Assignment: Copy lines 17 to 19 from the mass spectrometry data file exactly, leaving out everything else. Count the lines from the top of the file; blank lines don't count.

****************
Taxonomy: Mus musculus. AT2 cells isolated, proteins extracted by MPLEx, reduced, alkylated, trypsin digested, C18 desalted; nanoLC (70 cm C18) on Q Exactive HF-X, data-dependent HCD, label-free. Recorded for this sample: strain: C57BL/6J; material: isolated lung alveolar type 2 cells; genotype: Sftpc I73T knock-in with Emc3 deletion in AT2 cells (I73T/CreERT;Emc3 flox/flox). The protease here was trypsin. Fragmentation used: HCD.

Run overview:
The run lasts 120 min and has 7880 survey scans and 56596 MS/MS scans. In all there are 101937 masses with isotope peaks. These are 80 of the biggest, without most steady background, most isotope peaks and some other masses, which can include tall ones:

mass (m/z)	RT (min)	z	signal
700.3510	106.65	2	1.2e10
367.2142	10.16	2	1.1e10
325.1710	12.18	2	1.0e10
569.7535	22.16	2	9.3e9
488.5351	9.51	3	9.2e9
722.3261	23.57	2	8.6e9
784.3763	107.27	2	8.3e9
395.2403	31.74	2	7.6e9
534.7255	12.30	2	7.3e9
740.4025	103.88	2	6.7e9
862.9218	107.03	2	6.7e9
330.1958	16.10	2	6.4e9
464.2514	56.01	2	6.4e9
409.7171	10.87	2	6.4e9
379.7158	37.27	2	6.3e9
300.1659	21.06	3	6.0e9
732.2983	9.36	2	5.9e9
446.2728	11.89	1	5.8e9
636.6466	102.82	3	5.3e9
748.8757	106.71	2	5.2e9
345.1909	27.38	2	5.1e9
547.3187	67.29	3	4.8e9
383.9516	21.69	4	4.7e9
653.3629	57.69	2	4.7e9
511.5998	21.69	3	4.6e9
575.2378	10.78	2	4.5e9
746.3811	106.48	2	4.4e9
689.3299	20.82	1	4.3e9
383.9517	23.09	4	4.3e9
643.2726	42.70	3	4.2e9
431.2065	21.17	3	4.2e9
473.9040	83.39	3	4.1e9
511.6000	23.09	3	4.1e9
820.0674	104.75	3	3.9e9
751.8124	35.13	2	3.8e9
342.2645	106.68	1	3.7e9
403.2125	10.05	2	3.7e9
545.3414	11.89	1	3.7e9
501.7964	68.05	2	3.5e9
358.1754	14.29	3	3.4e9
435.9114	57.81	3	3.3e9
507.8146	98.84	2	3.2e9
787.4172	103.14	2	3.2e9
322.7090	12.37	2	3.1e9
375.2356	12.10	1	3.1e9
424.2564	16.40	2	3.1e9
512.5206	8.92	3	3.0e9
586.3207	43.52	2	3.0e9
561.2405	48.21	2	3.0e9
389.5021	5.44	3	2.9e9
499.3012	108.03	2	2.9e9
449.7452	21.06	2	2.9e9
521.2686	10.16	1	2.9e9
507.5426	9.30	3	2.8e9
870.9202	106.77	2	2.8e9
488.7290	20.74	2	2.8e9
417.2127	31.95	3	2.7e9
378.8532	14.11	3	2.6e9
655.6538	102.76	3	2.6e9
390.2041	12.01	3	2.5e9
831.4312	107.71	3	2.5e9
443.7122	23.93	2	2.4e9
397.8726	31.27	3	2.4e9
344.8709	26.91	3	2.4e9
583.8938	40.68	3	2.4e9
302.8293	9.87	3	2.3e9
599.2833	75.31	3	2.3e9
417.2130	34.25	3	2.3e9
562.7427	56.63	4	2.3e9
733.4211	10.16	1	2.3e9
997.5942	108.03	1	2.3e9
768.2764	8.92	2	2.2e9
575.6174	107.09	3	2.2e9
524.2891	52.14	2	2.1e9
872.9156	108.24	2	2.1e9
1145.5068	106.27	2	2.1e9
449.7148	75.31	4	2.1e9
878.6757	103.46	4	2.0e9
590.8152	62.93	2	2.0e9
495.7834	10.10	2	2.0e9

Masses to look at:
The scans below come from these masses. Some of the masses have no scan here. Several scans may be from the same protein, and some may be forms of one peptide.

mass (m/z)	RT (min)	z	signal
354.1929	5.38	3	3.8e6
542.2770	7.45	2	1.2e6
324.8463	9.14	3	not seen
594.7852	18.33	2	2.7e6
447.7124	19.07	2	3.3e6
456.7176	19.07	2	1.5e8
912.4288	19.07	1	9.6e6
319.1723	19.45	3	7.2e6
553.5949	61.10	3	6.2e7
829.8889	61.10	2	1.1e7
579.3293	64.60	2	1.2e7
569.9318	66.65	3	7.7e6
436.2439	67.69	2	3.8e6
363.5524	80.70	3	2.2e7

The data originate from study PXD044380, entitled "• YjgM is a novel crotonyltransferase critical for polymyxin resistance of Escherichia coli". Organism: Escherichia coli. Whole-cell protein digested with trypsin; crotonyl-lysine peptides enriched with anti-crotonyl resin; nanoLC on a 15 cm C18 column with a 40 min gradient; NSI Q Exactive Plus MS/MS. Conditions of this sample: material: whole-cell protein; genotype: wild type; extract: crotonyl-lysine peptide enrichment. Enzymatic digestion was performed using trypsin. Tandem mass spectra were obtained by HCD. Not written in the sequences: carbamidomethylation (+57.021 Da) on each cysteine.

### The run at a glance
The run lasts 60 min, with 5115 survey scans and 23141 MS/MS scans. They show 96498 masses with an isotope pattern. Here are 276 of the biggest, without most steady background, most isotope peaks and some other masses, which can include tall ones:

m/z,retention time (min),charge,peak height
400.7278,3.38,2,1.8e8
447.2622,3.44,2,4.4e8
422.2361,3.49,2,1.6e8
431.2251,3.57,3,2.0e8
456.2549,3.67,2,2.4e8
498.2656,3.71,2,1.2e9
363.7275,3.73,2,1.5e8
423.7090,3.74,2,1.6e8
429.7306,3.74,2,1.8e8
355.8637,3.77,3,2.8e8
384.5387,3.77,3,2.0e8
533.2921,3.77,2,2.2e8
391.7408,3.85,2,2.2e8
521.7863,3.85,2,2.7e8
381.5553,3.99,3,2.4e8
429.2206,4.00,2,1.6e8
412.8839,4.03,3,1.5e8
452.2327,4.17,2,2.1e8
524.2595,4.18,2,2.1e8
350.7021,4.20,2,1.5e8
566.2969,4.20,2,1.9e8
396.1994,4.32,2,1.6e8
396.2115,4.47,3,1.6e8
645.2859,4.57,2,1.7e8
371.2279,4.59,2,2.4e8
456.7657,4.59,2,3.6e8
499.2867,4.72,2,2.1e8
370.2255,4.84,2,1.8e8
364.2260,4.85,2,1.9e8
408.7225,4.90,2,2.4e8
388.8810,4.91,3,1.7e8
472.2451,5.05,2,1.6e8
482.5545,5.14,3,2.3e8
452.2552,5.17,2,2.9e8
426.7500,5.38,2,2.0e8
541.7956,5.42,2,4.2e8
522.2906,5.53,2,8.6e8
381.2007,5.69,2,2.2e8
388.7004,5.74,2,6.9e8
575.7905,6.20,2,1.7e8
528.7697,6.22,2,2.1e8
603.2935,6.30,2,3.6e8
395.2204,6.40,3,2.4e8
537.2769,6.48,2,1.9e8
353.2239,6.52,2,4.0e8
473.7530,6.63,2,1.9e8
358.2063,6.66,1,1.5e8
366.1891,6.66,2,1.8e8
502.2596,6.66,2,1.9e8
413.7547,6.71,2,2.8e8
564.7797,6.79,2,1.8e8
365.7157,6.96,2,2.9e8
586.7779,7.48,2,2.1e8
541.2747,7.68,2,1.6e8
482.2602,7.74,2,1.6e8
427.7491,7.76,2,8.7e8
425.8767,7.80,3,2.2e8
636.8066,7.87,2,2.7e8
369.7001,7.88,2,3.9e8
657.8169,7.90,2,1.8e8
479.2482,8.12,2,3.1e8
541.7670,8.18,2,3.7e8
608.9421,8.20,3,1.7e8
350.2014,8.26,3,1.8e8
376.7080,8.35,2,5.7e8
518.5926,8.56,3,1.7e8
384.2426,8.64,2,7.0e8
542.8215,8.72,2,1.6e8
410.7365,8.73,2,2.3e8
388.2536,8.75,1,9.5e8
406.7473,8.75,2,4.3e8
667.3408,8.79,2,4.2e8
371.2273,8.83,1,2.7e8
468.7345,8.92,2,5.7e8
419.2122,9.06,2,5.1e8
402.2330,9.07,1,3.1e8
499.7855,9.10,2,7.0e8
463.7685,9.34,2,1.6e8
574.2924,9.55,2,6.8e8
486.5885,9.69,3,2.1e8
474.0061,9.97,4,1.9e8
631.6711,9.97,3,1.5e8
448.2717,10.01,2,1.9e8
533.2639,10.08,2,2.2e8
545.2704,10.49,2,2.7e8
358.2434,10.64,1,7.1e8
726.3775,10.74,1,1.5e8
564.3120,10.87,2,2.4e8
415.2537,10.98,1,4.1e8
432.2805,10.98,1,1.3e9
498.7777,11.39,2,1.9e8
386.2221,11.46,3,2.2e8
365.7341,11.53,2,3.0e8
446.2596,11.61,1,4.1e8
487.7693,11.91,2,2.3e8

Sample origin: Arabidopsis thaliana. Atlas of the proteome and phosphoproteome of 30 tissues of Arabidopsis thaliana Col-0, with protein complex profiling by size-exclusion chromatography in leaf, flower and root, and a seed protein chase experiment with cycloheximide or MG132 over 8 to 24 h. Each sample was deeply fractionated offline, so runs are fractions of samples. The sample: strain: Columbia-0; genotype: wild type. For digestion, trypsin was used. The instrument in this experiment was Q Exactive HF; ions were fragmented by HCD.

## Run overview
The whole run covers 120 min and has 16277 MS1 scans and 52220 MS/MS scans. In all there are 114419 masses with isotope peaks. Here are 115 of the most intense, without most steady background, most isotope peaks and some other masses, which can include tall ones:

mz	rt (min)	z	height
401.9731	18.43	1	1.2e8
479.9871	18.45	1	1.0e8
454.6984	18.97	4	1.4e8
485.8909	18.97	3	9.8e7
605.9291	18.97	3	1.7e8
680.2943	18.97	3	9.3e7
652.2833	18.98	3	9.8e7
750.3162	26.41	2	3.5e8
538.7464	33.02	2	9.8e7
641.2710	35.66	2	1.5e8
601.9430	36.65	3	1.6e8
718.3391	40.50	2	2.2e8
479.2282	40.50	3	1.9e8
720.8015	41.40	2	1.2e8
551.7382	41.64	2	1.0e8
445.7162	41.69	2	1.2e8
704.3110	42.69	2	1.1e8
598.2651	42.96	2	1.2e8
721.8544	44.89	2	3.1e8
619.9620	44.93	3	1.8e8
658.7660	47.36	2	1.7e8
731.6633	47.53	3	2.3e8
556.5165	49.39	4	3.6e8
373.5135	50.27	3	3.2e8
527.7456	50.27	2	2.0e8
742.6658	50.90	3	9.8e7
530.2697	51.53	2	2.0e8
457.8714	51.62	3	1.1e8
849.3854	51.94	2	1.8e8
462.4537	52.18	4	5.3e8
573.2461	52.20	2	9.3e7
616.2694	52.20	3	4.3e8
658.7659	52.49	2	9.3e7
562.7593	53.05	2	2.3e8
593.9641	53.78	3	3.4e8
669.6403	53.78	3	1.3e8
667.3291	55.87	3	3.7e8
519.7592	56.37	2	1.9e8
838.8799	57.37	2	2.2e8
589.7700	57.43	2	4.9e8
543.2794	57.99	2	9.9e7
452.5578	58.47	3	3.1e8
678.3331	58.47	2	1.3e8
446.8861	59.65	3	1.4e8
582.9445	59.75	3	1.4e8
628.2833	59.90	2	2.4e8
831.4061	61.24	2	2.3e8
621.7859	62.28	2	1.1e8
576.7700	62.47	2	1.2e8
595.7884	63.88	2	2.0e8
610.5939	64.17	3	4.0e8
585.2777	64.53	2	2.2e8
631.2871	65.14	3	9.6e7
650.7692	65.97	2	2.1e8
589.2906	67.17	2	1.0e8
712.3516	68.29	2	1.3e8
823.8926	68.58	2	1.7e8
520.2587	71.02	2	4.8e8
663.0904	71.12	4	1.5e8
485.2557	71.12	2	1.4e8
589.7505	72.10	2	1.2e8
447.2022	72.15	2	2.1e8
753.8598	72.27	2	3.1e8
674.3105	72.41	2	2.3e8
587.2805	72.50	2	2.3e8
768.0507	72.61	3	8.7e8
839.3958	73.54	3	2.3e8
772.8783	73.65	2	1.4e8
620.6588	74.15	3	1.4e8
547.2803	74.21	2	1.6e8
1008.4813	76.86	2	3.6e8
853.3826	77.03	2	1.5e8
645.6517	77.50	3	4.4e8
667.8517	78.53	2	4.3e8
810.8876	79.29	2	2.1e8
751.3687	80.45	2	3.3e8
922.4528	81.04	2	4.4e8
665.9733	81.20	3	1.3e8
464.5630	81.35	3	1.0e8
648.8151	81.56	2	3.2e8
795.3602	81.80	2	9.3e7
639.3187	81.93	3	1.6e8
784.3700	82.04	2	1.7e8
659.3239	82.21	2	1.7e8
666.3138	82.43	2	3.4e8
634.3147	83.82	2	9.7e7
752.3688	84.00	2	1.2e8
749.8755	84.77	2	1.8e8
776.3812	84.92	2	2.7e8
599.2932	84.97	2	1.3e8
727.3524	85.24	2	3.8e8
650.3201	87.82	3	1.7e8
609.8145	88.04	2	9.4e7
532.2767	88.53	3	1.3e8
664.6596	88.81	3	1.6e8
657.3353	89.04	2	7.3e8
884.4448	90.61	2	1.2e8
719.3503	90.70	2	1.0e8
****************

464.2514	56.01	2	6.4e9
409.7171	10.87	2	6.4e9
379.7158	37.27	2	6.3e9